Should those joining MBA programs strive for more adaptability or authenticity in a world facing great uncertainty both politically and economically, asks a study co-authored by INSEAD professors Gianpiero Petriglieri and Jennifer Petriglieri.
Yet another question is should they place more emphasis on maximising financial performance or hold on to integrity no matter the cost?
B-schools design MBA programs to equip graduates for the challenges they would face as managers and leaders. The curricula give roughly equal importance on honing professional skills and assisting personal development.
However, the Study found that the students tend to focus on either acquiring leadership or in maintaining ethics at any cost. The Petriglieris along with their co-author, Jack Denfield Wood of CEIBS, followed 55 students before, throughout and soon after a one-year MBA program.
The school, designated as “Blue” for the purposes of the study, is highly reputed and traditionally places graduates in top global companies.
Before their program began, most of the participants had envisioned future career achievements on the strength of the MBA from a famous school. They also expressed the hope that the school would help them with self-discovery.
However, once the program started, the high-intensity, high-visibility environment of the school revealed their insecurities. Each student had to wrestle with his or her individual self-doubt. While some worried that they couldn’t live up to the high performance standards, others felt they were not clear enough about their true selves.
“A lot of the people that I am close to all have a similar motivation for spending a year doing this. That is probably the biggest thing [that brings us together].”
By the midpoint of the program, the students had split into two informal but quite distinct camps. Those who measured themselves by performance became what the Petriglieris and Wood call “hunters”. Hunters placed
Hunters placed a high value on acquiring skills that would make it easier to claim titles like “leader”, “manager” and “international.” They sought to transform themselves into the sort of professional who could successfully lead no matter where they ended up. For them, soul-searching had become a distraction. They were intent on persuading those around them of their leadership qualities.
Participants who felt most challenged by the self-discovery side of Blue’s mission became “explorers”, primarily focused on finding and expressing who they really were. Where the hunters sought fulfilment through external achievements, the explorers looked within, engaging in “internal struggle, questioning, and self-doubt”, as one put it.
They resented the pressure to rack up accomplishments within the school’s microcosm of the business world. The prizes and praise available at Blue represented what they were expected to want, a pale substitute for the treasure of self-knowledge.
The split between hunters and explorers was reflected in the students’ socialising. As one said, “A lot of the people that I am close to all have a similar motivation for spending a year doing this. That is probably the biggest thing [that brings us together].”
Despite the two tribes being more at ease among their own kind, the somewhat cliquish atmosphere never developed into overt conflict or out-and-out exclusion, the Study said.
One student described the dynamic as “competitive friendliness”. Hunters and explorers seemed to respect each other’s differences even while not completely understanding the other group’s motivations.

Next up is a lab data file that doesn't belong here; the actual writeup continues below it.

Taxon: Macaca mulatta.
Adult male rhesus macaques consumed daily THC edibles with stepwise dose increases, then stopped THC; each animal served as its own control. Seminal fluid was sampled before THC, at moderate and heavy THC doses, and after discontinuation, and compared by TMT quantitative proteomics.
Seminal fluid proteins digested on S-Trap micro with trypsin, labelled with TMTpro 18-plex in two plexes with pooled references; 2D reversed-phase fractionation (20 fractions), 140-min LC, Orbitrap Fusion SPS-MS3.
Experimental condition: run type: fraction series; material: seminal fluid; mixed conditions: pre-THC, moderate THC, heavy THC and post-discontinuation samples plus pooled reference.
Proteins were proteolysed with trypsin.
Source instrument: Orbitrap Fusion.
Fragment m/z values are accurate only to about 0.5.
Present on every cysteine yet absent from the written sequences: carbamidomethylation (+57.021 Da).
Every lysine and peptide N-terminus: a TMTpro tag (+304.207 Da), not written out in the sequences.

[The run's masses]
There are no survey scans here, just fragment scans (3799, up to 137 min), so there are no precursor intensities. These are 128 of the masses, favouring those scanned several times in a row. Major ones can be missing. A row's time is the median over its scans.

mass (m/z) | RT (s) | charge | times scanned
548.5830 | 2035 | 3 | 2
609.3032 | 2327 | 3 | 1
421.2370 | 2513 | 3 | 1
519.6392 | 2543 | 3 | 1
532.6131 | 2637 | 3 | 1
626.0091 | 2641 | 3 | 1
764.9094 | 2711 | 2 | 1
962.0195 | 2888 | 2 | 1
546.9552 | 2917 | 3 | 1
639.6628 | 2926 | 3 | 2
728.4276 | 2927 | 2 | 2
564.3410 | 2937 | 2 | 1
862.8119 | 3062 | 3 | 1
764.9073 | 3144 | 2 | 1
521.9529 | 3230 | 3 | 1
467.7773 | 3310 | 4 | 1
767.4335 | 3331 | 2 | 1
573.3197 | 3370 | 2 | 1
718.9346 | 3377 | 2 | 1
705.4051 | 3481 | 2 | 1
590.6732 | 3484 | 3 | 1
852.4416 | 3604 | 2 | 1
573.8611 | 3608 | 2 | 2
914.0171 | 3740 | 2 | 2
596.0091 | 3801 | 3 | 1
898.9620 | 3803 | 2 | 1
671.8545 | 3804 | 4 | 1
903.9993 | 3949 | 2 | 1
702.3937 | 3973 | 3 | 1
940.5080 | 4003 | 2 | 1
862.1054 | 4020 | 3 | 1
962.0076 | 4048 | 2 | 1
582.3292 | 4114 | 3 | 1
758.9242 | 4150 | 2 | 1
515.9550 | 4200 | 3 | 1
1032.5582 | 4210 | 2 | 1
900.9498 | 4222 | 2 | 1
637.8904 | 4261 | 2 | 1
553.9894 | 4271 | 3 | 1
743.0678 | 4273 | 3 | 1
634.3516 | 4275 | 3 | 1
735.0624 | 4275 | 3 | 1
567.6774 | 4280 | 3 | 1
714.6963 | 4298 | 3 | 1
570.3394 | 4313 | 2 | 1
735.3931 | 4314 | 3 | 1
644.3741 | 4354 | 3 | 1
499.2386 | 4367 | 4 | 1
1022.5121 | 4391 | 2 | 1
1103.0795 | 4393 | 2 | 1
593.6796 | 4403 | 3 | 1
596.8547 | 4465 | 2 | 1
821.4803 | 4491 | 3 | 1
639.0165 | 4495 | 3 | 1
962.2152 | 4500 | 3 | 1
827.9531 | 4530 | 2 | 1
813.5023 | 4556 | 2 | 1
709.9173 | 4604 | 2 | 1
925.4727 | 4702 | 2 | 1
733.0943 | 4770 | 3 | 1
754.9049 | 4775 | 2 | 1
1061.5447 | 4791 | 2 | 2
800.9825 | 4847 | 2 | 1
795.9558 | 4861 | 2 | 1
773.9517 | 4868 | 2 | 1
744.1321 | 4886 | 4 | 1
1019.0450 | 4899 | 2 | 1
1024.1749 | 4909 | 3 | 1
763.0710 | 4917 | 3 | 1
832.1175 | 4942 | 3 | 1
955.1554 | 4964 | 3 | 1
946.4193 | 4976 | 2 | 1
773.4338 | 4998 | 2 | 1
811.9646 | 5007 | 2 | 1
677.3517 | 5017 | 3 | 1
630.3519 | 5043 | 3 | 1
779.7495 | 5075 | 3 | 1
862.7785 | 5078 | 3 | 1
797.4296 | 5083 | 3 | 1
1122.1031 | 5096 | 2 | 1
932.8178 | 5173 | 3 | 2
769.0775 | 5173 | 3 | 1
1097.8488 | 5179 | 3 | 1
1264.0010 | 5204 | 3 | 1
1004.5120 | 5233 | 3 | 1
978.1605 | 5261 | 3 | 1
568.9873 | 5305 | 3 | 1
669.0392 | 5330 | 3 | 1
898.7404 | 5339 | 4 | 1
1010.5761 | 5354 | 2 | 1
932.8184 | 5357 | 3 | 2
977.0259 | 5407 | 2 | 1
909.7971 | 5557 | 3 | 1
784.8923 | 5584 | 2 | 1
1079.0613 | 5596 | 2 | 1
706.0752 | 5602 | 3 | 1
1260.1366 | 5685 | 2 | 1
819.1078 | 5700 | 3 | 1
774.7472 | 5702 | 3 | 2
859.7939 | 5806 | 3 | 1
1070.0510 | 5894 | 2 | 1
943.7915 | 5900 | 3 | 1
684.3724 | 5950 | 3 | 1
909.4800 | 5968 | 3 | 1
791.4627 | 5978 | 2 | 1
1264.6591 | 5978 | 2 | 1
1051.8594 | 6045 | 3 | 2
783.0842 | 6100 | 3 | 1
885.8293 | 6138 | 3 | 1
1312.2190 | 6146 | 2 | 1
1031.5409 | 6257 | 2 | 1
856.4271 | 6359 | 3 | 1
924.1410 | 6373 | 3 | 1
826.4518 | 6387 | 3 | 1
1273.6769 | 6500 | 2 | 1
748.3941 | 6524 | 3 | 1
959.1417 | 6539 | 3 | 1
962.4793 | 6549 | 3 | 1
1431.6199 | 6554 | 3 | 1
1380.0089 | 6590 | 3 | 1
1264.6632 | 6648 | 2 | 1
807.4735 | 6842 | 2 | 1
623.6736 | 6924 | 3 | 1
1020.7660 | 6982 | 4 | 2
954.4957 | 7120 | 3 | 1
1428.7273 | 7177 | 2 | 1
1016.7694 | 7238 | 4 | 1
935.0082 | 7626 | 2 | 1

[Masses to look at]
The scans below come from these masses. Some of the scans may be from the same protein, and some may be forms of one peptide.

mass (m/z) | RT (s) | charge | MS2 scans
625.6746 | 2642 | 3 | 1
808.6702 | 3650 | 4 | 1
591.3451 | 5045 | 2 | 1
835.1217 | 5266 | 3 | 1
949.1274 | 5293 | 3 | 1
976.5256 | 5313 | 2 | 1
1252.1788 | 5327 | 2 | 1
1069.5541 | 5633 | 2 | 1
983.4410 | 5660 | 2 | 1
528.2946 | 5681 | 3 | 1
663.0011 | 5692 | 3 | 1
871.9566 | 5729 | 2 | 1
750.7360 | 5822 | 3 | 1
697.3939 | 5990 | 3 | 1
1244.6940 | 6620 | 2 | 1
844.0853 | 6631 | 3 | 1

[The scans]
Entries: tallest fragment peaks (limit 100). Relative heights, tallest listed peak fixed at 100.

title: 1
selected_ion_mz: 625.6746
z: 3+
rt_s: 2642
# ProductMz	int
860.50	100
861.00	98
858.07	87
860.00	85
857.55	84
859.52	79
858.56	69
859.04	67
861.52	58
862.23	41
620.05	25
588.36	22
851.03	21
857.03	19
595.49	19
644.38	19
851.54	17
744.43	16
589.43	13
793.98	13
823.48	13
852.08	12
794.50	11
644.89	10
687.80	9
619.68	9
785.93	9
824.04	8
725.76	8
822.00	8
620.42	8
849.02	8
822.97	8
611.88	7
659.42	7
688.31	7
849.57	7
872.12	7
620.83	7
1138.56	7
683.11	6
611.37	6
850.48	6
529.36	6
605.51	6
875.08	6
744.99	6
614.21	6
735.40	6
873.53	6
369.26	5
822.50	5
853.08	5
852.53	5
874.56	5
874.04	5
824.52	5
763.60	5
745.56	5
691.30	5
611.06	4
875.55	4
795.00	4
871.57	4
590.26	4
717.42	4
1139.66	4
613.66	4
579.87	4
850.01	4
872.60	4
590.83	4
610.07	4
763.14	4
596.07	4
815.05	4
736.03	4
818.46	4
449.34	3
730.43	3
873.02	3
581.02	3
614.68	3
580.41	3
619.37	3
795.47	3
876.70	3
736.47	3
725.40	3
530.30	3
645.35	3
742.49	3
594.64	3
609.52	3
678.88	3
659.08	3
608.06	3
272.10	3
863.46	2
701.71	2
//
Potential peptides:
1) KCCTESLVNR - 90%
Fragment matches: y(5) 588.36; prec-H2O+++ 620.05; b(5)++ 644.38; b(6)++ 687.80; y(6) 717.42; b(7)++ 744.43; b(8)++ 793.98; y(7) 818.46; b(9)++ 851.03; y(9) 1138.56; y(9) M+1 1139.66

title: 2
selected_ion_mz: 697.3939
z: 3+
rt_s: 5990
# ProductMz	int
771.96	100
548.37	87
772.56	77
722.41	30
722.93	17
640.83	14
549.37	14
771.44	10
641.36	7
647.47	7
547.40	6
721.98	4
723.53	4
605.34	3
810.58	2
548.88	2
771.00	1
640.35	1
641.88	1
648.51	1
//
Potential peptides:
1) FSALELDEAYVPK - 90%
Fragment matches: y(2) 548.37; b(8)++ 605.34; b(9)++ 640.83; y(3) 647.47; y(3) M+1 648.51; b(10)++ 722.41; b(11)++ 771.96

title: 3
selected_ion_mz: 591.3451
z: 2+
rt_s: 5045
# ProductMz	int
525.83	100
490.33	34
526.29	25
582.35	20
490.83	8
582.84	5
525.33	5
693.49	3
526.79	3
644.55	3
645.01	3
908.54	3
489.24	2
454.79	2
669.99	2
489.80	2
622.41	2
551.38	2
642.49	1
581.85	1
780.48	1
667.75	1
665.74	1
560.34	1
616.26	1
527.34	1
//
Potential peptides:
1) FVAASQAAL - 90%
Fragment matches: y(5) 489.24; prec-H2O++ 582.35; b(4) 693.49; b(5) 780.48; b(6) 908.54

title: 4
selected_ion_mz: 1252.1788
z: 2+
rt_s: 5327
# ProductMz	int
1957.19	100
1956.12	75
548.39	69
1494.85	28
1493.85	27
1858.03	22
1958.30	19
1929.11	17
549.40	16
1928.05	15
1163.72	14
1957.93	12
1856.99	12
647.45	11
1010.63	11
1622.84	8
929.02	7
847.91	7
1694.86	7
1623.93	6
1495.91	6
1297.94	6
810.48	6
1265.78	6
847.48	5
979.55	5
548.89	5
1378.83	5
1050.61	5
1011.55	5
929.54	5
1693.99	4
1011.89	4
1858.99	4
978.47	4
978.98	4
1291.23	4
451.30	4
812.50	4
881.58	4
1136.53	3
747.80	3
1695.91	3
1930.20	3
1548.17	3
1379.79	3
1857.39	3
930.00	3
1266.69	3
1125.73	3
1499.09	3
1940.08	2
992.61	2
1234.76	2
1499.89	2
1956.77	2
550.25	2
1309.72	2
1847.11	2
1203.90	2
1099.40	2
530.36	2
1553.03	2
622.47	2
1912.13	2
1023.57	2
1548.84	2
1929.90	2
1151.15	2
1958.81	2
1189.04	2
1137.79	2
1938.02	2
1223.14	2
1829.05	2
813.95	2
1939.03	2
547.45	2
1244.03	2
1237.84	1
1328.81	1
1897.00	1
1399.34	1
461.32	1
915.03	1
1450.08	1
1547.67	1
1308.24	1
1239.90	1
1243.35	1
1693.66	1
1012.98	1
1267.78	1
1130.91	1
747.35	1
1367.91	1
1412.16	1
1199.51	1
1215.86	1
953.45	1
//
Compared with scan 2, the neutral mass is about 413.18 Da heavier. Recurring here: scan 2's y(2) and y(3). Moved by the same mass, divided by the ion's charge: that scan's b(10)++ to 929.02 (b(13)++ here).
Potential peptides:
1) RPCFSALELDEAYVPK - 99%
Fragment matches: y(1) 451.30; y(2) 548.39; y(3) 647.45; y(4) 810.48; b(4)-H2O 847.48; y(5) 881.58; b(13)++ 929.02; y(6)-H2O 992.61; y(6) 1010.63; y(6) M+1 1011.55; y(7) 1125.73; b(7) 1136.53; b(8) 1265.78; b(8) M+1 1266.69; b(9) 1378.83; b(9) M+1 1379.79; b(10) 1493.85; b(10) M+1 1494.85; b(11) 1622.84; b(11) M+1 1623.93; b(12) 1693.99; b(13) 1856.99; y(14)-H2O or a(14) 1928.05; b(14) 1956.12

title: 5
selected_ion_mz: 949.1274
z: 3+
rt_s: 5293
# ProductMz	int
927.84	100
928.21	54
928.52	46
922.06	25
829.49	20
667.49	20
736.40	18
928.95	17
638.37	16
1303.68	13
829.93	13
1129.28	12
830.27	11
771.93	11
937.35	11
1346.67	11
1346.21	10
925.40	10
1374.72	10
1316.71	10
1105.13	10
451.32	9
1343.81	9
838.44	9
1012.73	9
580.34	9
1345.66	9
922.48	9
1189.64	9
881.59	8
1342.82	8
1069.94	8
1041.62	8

The researchers stated that by remaining close enough with one another to perform social comparisons, both camps sustained clarity and confidence about their own choices despite the stresses of their academic environment. Each group member’s focus was strengthened by contact with peers from the other group and both groups were grateful to the school for it.
According to Petriglieris, despite having split into sub-groups served key psychological needs, both hunters and explorers were doing the same thing.
They were forging “portable selves” that could help them chart a course through the oceans of uncertainty their future career might hold in store.
For hunters, the portable self was anchored to their ability to adapt their leadership portfolio across various contexts. Explorers pegged their portable self to a refusal to compromise core values.
In both cases, the outcome was a sense of self-determination that would not have been possible had they tried to balance both sets of demands. If the School could not give them certainty about the future, it could at least give them clarity as to where they were going, how, and with whom.
The participants also talked positively about the School as a community, despite all the challenges. One participant said, “I was able to connect with people throughout the world, and that will give me a sensation that I can always count on somebody.”
In short, regardless of brochures and stereotypes, not every MBA wants to become a CEO or entrepreneur or dig deep into their soul to find out who they want to be. That is OK, but only schools that make equal room for those pursuits will help both hunters and explorers thrive, the Study says.
As they gear up for the rigours of their programme, then, the main question for MBA candidates should be not, “Where will I be in five years?” but “Who will I be in five months?”
Gianpiero Petriglieri is an Associate Professor of Organisational Behaviour at INSEAD. He directs the Management Acceleration Programme, the school’s flagship Executive Education programme for emerging leaders. He is an Academic Director of the INSEAD Initiative for Learning Innovation and Teaching Excellence.
Jennifer Petriglieri is an Assistant Professor of Organisational Behaviour at INSEAD. She directs the Executive Education Management Acceleration Program.(Image Source: Pexels.com)